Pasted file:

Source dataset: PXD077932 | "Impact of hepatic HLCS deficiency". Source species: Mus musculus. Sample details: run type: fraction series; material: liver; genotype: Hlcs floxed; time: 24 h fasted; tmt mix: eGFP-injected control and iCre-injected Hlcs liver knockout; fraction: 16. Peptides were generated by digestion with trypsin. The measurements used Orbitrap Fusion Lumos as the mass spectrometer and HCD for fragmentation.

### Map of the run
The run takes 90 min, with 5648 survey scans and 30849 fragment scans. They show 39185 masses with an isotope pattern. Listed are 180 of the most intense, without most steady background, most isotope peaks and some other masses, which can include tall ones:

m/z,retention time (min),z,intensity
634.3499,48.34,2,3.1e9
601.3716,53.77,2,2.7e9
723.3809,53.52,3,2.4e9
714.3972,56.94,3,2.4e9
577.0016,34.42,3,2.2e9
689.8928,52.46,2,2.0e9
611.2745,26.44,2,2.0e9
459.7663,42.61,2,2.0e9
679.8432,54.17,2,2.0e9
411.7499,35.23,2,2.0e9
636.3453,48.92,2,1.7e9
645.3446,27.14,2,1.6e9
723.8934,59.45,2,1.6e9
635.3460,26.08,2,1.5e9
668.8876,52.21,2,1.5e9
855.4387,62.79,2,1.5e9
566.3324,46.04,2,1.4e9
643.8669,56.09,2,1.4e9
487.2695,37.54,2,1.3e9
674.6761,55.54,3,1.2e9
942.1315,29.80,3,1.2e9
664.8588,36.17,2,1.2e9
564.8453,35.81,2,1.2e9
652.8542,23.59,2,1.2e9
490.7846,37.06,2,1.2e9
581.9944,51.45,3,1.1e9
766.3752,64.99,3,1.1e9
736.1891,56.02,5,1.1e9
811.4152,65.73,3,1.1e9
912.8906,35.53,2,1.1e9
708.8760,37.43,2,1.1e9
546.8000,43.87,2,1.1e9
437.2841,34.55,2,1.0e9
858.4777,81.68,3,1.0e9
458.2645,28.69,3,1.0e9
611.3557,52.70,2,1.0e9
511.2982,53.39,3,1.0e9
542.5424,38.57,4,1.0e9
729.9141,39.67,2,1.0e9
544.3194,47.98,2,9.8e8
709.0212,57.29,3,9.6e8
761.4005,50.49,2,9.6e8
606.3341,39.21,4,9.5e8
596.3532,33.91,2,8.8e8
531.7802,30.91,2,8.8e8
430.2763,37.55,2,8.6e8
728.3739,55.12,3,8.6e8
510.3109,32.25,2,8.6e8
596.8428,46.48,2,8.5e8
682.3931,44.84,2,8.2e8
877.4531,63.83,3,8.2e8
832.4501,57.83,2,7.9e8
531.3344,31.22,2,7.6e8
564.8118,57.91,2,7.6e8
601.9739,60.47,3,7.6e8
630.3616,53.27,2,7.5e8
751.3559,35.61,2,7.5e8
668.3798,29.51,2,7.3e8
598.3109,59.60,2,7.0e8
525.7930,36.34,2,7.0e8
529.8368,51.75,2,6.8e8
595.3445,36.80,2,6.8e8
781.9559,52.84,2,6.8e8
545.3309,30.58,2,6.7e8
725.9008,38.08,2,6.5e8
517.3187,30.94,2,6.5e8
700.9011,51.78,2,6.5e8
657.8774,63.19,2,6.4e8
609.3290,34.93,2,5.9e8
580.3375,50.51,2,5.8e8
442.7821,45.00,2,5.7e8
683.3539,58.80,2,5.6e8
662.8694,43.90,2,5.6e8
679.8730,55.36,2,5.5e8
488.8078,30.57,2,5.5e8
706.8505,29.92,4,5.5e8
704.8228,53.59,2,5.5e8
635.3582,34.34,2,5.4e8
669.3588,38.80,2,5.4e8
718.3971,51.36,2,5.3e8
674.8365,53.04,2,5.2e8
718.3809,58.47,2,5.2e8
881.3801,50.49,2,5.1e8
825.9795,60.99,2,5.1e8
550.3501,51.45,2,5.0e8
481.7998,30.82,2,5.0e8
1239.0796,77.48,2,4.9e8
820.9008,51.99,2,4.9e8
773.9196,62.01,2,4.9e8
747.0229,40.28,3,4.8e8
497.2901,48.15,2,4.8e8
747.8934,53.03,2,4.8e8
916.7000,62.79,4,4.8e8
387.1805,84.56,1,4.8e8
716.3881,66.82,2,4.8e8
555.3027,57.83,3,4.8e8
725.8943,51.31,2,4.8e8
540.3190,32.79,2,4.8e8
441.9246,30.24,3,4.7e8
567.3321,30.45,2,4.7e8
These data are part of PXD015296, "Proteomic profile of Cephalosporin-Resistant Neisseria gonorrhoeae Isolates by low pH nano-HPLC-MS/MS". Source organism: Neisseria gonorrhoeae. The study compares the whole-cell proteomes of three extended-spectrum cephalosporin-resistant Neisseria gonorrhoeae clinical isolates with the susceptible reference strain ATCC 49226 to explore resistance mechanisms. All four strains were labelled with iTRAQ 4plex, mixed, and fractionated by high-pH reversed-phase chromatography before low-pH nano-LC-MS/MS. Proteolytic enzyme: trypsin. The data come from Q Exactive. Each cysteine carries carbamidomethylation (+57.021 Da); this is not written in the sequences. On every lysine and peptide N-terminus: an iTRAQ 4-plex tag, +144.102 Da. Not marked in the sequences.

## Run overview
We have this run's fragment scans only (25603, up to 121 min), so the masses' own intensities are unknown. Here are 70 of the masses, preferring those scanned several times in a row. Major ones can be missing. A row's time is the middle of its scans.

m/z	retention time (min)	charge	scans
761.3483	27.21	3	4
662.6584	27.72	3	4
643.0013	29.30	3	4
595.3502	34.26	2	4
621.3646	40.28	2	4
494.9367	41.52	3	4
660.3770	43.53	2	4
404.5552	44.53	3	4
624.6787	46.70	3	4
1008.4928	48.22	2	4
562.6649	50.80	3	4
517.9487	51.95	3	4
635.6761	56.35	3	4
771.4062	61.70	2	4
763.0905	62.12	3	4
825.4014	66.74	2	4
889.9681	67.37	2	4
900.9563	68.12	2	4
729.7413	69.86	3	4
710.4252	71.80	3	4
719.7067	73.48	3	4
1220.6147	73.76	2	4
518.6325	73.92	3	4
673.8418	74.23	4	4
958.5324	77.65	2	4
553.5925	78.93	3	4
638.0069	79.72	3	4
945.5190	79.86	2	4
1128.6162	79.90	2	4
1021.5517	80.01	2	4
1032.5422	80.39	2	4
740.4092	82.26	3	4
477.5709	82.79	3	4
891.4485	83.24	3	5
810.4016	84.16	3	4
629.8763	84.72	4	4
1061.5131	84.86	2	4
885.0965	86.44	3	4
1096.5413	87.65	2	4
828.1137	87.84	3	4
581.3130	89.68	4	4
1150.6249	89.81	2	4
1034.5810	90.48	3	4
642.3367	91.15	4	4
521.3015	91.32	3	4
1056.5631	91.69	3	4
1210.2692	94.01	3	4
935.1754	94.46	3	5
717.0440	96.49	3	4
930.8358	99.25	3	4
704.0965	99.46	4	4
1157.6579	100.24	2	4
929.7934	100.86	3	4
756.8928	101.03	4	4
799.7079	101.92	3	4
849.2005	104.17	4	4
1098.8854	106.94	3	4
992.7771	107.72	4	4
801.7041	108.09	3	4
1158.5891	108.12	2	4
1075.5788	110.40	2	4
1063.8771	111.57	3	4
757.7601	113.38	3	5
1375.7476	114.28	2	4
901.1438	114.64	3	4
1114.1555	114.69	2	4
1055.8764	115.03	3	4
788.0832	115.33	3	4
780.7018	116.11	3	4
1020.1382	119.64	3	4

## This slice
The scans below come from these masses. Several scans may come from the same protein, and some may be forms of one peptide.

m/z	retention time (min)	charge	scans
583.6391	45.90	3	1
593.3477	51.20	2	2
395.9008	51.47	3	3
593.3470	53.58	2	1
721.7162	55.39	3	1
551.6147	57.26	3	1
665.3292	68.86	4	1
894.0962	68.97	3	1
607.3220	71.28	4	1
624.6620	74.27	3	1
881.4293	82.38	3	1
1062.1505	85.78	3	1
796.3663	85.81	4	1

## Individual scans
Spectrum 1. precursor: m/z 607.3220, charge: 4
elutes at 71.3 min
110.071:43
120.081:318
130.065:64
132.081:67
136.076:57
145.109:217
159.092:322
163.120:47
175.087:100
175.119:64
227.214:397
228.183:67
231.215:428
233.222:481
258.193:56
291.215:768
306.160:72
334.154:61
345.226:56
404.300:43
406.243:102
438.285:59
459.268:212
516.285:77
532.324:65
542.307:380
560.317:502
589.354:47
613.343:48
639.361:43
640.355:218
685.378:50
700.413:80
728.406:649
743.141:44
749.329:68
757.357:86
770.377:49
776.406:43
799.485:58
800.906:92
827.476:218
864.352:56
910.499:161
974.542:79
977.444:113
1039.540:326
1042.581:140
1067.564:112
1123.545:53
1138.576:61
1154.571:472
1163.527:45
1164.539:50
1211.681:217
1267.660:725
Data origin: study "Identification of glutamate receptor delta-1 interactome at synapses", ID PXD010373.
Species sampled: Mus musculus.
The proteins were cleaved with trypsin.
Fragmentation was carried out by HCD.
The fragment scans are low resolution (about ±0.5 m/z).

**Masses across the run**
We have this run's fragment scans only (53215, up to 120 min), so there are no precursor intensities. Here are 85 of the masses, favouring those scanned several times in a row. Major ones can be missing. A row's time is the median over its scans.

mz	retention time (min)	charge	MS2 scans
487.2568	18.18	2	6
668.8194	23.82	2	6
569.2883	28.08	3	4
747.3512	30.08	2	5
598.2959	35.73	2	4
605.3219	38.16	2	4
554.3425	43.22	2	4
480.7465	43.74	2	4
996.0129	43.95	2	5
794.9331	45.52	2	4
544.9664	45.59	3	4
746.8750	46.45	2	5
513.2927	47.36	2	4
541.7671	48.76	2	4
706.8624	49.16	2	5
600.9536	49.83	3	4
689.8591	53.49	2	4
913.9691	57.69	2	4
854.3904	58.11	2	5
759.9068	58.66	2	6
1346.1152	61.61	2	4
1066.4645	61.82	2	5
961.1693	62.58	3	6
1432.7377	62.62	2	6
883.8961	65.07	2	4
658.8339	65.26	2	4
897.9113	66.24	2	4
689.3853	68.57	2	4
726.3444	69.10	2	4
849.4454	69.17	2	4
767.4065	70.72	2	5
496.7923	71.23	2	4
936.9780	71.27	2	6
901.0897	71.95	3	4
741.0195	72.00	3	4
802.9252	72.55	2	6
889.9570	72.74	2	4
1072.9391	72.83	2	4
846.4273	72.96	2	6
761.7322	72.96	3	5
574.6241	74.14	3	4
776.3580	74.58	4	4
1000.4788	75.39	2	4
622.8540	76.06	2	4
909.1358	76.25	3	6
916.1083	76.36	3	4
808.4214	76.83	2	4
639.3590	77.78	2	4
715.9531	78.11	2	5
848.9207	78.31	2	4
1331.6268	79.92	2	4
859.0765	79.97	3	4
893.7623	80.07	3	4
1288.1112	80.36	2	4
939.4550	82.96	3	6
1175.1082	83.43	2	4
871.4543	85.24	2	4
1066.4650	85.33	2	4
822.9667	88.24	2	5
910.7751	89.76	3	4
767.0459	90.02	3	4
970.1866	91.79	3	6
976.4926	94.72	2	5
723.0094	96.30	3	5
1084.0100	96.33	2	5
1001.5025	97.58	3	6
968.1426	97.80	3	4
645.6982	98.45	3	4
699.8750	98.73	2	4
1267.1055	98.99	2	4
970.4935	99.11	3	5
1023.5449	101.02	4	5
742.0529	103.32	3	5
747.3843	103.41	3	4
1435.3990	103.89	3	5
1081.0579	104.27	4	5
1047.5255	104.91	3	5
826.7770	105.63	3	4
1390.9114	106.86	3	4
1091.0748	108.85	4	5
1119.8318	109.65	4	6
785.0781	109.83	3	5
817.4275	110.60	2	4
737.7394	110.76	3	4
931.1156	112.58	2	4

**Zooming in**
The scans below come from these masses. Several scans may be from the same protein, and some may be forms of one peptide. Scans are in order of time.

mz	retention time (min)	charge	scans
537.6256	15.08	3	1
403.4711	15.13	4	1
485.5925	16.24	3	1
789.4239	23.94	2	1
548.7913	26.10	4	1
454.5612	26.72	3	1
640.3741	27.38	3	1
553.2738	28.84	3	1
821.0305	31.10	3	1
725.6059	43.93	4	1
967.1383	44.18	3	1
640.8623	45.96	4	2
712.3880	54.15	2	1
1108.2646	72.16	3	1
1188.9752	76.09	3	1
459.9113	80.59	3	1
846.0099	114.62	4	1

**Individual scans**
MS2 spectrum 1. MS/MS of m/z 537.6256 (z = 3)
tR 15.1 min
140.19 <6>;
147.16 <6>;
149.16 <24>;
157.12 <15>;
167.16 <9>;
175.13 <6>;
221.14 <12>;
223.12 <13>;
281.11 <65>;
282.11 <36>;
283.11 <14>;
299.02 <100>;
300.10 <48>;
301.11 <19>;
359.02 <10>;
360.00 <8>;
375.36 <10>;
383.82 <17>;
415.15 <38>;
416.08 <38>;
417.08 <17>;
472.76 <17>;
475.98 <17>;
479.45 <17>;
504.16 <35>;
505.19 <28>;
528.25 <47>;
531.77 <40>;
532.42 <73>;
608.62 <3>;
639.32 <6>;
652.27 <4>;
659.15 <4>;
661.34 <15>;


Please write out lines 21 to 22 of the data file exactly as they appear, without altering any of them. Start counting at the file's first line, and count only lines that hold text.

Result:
566.3324,46.04,2,1.4e9
643.8669,56.09,2,1.4e9